Wednesday, November 22, 2017

The "scrap" is key to an enduring scrapbook

David Cassidy has died and along with him, a tiny piece of my gristled heart. When I was a little girl, I purchased with my own money an 8x10 black and white glossy poster of DC that hung in my bedroom for longer than was probably cool.  Over my childhood, the childish bedroom art came down and the rock and roll record album posters went up.  David stood tall in the shadow of that 4x3 foot Frampton Comes Alive poster.  What I'm about to write feels true so I'll slip into memoir mode for just one second to say that my best friend Sherri (I'm smelling her armpit above because that's just solidly funny in a photo booth) made fun of David Cassidy still hanging on my wall. She had older brothers with scary blacklight posters of Ozzie and Alice Cooper and I want to say a panther, so I'm positive she would have shared her opinion about my little 8x10 dreamboat.  I cared what she thought about a lot of things, but I don't feel like she instigated his eventual removal.  A girl's bedroom is her sanctum at the end of the day, and while friends might tease you about your David Cassidy poster, those friends go home at night and....David stays.

I suspect that David actually finally came off the wall around 1977 when he married a Miss Kay Lenz.  First marriage for both.  They looked happy, she was a starlet television actress with gorgeous long chestnut hair and a lot of teeth.  We would have been friends.  I looked at her mermaid dress and her strappy shoes and then I took a good hard look in the mirror (#MeAt14 above) acknowledging that the ship of our romance had sunk. I released my crush on David, being a good girlfriend to Kay, and to be a really good sport about it I cut out the newspaper clipping and put it in my scrapbook.  I will BE the bigger person about this, David.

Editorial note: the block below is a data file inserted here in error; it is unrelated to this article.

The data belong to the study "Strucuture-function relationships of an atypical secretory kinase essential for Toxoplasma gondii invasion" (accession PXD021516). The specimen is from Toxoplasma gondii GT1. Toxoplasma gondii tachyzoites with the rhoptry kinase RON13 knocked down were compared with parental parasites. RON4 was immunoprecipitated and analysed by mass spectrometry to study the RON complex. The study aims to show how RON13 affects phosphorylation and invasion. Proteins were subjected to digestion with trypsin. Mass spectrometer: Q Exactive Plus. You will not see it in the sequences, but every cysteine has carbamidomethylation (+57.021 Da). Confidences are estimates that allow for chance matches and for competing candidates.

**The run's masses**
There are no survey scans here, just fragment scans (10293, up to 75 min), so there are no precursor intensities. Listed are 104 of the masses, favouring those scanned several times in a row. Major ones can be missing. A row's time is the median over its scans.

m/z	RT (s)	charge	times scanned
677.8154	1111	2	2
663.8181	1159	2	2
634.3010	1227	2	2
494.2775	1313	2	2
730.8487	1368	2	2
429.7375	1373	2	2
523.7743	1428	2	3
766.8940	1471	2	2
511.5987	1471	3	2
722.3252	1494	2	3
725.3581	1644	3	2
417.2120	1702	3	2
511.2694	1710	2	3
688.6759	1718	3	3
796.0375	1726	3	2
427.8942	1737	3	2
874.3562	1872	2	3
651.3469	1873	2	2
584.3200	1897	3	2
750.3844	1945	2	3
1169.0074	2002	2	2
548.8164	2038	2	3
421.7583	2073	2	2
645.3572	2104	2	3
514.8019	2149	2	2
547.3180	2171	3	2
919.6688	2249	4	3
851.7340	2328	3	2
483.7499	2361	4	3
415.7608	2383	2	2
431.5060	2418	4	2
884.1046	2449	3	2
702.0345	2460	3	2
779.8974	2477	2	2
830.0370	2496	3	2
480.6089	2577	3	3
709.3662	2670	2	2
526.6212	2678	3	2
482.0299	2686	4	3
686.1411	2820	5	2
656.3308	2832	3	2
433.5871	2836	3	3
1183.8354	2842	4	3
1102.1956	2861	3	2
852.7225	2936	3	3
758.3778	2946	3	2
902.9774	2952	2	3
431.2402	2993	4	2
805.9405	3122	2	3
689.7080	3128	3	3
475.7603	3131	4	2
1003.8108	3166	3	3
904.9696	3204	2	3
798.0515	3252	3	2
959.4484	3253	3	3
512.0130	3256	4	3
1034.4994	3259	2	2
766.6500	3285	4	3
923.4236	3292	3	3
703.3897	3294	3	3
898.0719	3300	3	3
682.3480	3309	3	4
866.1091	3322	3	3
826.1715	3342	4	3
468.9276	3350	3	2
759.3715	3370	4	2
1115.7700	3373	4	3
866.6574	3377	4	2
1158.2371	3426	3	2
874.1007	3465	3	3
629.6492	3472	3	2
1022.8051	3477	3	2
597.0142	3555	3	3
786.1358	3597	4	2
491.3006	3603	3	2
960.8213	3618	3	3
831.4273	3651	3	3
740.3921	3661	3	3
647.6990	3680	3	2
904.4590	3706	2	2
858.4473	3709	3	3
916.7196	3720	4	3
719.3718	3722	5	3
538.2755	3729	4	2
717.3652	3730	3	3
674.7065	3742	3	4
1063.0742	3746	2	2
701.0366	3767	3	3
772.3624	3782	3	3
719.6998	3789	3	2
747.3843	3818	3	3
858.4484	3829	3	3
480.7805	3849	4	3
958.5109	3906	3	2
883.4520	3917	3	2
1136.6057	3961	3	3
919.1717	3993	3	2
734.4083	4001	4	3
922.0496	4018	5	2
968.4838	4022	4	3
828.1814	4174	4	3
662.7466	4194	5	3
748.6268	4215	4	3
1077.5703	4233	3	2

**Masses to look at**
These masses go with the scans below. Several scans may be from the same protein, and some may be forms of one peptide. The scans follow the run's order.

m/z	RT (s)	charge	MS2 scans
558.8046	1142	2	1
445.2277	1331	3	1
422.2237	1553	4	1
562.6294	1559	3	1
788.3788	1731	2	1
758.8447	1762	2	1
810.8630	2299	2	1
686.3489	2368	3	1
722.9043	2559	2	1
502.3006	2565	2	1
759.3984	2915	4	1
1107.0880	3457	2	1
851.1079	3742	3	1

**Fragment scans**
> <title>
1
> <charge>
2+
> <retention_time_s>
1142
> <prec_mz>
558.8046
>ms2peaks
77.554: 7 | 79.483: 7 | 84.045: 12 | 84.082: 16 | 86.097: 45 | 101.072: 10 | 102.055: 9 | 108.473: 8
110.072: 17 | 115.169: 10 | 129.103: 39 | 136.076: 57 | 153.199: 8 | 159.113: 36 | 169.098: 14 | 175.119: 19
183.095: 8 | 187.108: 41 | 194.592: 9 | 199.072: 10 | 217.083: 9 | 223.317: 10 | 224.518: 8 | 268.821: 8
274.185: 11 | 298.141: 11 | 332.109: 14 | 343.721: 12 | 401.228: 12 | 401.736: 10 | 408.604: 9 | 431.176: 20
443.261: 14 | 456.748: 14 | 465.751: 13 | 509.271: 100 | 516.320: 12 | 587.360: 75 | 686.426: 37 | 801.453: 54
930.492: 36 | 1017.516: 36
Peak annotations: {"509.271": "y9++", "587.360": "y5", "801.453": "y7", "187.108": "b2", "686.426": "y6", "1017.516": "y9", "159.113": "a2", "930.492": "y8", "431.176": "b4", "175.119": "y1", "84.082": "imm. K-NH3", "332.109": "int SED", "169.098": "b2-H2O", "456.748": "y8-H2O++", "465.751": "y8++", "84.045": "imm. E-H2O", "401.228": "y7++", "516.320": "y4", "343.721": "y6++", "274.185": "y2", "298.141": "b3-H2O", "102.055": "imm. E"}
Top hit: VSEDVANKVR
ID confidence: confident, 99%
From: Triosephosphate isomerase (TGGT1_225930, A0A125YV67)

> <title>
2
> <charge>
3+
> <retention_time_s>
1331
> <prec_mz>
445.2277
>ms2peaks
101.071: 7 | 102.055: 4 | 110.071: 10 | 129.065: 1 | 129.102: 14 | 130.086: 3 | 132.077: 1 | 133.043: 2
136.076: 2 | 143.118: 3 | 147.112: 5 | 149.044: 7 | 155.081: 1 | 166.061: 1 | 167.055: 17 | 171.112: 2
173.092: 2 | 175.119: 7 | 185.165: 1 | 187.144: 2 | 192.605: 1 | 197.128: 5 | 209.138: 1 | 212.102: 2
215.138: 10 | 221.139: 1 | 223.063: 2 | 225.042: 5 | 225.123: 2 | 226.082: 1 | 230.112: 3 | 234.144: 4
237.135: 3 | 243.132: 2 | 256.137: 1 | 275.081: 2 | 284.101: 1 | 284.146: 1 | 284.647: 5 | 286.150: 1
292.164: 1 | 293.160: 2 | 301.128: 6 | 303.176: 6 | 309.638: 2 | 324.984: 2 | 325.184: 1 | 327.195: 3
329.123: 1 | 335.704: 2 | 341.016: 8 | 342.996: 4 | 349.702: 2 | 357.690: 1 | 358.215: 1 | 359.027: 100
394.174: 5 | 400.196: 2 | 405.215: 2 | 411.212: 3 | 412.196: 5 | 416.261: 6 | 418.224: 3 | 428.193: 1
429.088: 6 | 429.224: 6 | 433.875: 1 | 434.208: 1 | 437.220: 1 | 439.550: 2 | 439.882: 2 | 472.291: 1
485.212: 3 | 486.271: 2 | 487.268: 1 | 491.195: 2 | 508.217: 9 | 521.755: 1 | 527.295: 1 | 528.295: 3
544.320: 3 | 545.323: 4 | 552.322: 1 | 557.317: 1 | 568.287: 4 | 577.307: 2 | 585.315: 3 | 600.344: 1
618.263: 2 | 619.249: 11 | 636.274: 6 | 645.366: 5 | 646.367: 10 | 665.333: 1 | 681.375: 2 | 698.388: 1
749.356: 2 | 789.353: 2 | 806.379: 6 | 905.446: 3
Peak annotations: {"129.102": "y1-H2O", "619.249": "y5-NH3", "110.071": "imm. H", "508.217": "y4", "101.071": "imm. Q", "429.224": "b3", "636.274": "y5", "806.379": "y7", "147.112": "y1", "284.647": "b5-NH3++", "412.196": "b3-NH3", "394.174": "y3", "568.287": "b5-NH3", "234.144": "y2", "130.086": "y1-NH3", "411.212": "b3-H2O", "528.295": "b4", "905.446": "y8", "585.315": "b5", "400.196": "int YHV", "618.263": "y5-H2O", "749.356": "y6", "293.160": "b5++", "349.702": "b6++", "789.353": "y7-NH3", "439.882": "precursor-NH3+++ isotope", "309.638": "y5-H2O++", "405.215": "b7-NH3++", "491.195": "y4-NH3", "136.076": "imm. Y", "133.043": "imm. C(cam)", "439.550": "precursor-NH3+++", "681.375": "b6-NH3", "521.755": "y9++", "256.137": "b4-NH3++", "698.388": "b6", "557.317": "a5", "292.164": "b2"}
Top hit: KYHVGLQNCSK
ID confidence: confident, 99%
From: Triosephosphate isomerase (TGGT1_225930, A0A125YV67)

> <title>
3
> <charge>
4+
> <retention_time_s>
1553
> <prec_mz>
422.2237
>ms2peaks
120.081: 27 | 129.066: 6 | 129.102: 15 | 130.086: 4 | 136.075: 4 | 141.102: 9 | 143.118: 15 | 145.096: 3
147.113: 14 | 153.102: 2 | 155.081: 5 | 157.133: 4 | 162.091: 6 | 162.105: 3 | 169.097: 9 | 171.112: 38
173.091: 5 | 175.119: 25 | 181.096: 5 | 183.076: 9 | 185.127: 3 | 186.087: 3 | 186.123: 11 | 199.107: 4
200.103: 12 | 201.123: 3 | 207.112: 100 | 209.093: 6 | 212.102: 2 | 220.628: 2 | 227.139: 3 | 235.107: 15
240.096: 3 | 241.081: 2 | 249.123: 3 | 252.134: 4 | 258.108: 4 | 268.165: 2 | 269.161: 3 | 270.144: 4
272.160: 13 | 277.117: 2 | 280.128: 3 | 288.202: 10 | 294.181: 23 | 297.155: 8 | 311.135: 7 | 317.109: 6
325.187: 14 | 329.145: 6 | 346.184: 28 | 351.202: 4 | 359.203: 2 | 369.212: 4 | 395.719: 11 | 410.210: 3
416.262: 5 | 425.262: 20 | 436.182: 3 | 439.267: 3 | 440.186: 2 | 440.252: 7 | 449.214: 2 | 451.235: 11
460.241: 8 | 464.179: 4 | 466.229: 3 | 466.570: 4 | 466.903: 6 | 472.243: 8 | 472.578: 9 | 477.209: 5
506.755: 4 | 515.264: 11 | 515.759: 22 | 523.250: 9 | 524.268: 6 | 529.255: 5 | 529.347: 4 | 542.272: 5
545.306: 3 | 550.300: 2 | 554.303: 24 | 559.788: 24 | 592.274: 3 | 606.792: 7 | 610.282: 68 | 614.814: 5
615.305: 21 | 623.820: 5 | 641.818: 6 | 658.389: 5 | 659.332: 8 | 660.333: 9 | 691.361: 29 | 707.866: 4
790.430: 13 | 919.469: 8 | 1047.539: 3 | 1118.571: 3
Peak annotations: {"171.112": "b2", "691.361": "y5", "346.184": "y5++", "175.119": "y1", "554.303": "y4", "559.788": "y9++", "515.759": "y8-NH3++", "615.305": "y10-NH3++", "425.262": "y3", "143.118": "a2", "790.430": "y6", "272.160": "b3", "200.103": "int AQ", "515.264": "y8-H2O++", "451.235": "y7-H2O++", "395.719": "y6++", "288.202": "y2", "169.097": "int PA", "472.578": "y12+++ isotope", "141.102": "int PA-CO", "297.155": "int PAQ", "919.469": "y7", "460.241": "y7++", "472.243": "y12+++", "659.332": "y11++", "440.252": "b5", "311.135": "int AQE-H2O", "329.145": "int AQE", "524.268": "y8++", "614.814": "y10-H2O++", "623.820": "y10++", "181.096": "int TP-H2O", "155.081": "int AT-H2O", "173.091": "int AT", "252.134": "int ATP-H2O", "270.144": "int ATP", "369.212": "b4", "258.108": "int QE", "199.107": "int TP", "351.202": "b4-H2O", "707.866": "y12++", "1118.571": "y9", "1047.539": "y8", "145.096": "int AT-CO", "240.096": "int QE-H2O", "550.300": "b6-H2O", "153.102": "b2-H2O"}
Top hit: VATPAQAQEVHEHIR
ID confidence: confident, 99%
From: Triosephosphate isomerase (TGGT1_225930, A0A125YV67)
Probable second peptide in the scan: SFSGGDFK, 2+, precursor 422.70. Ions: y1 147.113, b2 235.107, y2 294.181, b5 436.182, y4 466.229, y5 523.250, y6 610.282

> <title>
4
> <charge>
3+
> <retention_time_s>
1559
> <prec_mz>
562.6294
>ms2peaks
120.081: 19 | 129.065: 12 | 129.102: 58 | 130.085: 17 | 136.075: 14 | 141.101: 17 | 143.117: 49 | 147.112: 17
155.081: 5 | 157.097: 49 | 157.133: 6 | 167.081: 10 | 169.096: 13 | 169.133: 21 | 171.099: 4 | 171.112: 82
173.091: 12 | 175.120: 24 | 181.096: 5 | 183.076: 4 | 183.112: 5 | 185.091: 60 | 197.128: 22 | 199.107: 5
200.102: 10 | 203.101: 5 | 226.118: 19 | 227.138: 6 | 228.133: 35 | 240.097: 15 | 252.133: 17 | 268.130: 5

I went looking for my scrapbook last night when I heard he died, because I was pretty sure he was in there, and he was.  My scrapbook is a chronological mishmash of stuff assembled on the whim of me as high school senior, maybe in summer with some time on my hands to create a portentous masterpiece of my life thus far.  Invitations to bar mitzvahs and sweet sixteens are included, and the scrapbook ends with senior year graduation cards and corsages.  Four critical years of basically, parties.

I never got into the scrapbooking craze of the early 2000s, which was an industry quickly decimated by the smart phone, thank you Jesus.  The execution of these scrapbooks was about precision and tools and themes and perfection.  It was about creating a utopic version of the current state of your family, omitting the fact or scarier yet including the fact pictorially that your toilet training kid pooped in the neighbor's front yard. So precious!  Family stories were told through beaming faces in national parks and words of inspiration and calligraphy and borders and thought bubbles.  To me, it was horrendous.  And worth saying, many moms who had the toughest time managing their hellions had the most perfect scrapbooks.  "Let me just insert you right here inside this bordered page with a smile on your face and GLUE YOU DOWN."

"Scrap" is the key element in scrapbooking.  Scrapbooks should be ragtag, right?  A collection of paper and pressable relics; torn ticket stubs obviously for the BEST concert you ever went to by a band you can't remember, invitations, clippings from the newspaper of cute athlete boys who are "just friends." My scrapbook of the late 1970s, ungainly and dorky like myself, is surprisingly holding up fine without lamination or moisture control. Again, like myself.  I can't recall the meaning of many of the handwritten references or even some of the events for which I had tickets.  However, two best friends from childhood who have died in the past five years are represented through their cards and letters by beautiful accident, just like David Cassidy's wedding announcement. A lot of junk surrounding a few really precious scraps.  As I flip the pages of my scrapbook I feel my thirtysomething parents, I feel the dread and excitement of school,  I feel the music I loved and I feel the friendships I knew.  I feel myself.  It's a dandy time capsule for emotions and sensations without specificity that would otherwise be lost to me.  RIP David, Sandra and Karen.  I would never forget you, but I am so happy to still feel you.

I hope Bobby Sherman is still kickin'.